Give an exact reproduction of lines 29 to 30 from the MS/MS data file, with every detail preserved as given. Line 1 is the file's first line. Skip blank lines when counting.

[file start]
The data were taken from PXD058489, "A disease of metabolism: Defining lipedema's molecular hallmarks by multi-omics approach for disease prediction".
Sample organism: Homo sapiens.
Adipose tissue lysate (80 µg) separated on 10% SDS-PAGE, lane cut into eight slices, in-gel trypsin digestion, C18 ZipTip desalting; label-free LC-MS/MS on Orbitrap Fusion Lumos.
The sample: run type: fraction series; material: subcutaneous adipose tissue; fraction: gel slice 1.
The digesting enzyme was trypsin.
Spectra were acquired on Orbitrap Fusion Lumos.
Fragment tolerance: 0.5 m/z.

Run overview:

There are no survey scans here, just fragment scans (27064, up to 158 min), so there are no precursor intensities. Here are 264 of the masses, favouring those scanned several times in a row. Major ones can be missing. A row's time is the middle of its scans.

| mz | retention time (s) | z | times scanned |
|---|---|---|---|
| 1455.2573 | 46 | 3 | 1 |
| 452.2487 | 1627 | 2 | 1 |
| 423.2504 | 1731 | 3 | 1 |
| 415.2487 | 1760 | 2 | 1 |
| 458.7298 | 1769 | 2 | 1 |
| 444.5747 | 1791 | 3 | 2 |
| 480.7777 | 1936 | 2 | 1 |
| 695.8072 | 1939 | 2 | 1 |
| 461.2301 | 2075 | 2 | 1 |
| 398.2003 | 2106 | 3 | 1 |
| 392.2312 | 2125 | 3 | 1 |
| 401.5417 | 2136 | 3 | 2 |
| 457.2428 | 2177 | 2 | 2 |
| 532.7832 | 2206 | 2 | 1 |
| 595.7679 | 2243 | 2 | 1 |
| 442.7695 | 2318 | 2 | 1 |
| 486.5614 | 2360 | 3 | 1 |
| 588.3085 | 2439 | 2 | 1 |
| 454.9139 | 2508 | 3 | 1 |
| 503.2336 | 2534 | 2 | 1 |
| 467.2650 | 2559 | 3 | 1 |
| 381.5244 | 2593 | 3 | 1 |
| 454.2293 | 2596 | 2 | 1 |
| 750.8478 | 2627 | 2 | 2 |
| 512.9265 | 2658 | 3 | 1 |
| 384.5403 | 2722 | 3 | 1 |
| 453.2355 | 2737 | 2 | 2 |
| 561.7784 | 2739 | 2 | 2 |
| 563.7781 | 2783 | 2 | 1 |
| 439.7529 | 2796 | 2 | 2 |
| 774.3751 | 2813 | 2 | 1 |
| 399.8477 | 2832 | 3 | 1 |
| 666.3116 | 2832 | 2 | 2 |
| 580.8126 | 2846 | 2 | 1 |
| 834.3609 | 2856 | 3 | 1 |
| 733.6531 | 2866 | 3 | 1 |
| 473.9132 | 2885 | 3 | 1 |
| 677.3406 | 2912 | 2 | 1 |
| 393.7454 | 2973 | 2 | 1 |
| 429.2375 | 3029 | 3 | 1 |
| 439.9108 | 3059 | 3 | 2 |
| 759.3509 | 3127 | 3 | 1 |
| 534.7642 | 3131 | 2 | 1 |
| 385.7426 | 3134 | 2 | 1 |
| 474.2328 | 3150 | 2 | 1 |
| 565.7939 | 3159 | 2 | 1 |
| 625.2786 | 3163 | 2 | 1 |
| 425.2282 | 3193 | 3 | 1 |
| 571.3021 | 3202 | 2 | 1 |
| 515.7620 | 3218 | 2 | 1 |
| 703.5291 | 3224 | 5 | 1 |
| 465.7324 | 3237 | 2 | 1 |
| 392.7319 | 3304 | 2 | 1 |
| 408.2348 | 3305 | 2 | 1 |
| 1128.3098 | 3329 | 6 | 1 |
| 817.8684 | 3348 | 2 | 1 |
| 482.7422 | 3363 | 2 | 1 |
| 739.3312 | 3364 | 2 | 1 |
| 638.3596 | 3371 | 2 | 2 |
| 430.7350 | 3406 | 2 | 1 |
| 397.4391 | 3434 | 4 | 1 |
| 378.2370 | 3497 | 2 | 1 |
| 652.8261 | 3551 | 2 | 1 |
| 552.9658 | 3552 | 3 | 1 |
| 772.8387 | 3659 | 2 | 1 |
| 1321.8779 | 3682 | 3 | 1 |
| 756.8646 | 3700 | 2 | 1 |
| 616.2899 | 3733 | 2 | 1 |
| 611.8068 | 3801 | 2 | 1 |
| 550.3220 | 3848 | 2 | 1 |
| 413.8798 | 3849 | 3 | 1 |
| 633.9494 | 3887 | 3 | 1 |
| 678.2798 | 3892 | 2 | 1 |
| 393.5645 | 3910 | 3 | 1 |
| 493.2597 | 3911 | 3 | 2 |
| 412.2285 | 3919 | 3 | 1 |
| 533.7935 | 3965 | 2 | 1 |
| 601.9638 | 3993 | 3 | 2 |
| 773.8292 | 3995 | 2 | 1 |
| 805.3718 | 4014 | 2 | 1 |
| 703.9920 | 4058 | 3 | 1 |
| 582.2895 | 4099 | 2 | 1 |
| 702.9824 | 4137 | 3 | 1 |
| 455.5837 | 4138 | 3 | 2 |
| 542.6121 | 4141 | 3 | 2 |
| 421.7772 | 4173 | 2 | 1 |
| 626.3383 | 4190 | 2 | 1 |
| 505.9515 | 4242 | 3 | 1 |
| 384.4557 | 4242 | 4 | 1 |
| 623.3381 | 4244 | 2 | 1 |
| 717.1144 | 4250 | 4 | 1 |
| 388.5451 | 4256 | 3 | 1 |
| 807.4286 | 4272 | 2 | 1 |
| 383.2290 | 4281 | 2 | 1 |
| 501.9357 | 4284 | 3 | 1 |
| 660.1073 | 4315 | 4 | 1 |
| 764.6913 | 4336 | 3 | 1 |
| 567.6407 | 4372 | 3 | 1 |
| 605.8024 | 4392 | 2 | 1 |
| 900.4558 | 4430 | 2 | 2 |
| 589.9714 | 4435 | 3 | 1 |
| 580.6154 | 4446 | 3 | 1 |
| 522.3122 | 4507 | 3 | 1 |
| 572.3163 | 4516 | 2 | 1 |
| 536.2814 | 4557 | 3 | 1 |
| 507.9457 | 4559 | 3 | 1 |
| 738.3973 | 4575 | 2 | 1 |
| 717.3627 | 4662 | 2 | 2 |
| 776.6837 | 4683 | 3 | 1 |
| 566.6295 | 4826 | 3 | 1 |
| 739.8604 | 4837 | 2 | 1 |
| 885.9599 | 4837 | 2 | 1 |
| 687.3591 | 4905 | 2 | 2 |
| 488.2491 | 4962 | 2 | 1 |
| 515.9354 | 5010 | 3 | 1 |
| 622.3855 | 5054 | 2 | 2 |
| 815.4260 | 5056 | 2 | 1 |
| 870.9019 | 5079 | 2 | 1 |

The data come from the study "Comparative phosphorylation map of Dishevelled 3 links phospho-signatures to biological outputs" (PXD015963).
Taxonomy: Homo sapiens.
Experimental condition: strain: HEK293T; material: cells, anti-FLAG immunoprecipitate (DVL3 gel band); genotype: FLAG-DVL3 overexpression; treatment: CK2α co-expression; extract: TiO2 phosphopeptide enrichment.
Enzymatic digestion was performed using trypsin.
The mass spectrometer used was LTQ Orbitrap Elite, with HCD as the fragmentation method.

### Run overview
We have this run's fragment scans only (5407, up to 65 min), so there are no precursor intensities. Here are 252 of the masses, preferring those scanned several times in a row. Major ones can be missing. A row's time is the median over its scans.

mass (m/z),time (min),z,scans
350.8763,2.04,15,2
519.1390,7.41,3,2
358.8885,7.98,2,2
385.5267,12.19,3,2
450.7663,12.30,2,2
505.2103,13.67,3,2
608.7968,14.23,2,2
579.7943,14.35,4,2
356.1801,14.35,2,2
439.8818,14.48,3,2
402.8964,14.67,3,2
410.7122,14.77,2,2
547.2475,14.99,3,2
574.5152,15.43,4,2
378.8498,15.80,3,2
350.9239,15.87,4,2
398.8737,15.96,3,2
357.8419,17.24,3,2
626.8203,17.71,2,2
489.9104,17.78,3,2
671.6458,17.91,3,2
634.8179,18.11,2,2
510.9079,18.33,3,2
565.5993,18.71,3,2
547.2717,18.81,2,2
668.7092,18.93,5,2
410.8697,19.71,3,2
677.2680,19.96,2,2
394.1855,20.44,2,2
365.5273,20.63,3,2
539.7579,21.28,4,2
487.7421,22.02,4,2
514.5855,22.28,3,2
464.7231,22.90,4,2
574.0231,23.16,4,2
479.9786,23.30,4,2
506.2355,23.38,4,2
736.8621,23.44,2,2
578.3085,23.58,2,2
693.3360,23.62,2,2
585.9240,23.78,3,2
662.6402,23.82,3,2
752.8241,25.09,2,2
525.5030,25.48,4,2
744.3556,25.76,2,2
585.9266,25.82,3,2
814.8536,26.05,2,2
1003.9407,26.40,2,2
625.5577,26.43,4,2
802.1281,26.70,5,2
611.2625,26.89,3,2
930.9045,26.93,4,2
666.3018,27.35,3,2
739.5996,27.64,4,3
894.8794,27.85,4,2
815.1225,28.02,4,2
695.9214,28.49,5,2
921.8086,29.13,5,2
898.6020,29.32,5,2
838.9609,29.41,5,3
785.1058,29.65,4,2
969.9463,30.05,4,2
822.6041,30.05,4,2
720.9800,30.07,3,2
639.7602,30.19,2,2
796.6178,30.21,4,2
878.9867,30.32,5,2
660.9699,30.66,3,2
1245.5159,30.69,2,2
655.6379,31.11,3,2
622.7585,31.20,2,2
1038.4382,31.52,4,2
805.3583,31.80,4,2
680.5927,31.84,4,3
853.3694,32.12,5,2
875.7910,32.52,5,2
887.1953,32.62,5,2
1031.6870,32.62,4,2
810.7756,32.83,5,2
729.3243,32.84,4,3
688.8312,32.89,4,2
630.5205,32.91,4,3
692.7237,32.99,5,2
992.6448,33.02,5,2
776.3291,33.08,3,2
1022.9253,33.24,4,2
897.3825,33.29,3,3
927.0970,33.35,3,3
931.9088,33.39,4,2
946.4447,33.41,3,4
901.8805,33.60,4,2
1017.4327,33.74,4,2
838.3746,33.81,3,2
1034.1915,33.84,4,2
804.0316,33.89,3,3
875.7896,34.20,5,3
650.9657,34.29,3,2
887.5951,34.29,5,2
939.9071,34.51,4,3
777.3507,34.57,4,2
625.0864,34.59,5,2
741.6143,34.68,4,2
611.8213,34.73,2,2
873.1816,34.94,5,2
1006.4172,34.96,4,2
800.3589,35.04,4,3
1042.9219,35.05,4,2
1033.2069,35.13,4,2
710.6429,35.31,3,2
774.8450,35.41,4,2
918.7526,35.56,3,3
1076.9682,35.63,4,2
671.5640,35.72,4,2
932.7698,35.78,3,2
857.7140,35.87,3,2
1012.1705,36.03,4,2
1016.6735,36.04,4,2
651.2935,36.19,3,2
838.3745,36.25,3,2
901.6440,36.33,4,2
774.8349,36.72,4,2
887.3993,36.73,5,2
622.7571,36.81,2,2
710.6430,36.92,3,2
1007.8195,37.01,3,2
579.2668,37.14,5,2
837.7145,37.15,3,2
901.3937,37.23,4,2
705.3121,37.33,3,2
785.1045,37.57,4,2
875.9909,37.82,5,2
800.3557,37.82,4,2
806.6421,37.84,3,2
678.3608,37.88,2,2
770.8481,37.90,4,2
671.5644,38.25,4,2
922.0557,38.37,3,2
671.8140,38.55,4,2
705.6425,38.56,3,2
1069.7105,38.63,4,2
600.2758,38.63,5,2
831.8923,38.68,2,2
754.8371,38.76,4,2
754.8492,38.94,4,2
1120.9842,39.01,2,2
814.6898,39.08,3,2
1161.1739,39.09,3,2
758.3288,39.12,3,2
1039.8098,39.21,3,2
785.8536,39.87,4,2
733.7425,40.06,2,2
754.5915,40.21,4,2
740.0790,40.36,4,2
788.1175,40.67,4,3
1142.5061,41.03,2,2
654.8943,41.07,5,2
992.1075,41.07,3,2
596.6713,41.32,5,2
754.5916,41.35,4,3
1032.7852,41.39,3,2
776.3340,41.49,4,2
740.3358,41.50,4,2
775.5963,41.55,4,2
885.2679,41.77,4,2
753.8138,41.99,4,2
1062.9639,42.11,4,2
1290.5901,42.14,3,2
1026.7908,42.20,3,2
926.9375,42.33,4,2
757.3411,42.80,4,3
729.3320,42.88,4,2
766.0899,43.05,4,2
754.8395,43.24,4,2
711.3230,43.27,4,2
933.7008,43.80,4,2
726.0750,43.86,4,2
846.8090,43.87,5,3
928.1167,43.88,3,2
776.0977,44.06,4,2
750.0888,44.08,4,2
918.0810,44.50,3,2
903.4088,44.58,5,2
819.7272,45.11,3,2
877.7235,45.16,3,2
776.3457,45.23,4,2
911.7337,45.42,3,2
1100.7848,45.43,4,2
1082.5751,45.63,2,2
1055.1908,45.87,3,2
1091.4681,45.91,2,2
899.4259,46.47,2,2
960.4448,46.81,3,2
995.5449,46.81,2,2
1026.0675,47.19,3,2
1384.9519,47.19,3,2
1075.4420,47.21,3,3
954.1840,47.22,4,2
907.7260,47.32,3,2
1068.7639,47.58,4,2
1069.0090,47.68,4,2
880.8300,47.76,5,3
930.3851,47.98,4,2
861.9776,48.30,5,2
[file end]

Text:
| 588.3085 | 2439 | 2 | 1 |
| 454.9139 | 2508 | 3 | 1 |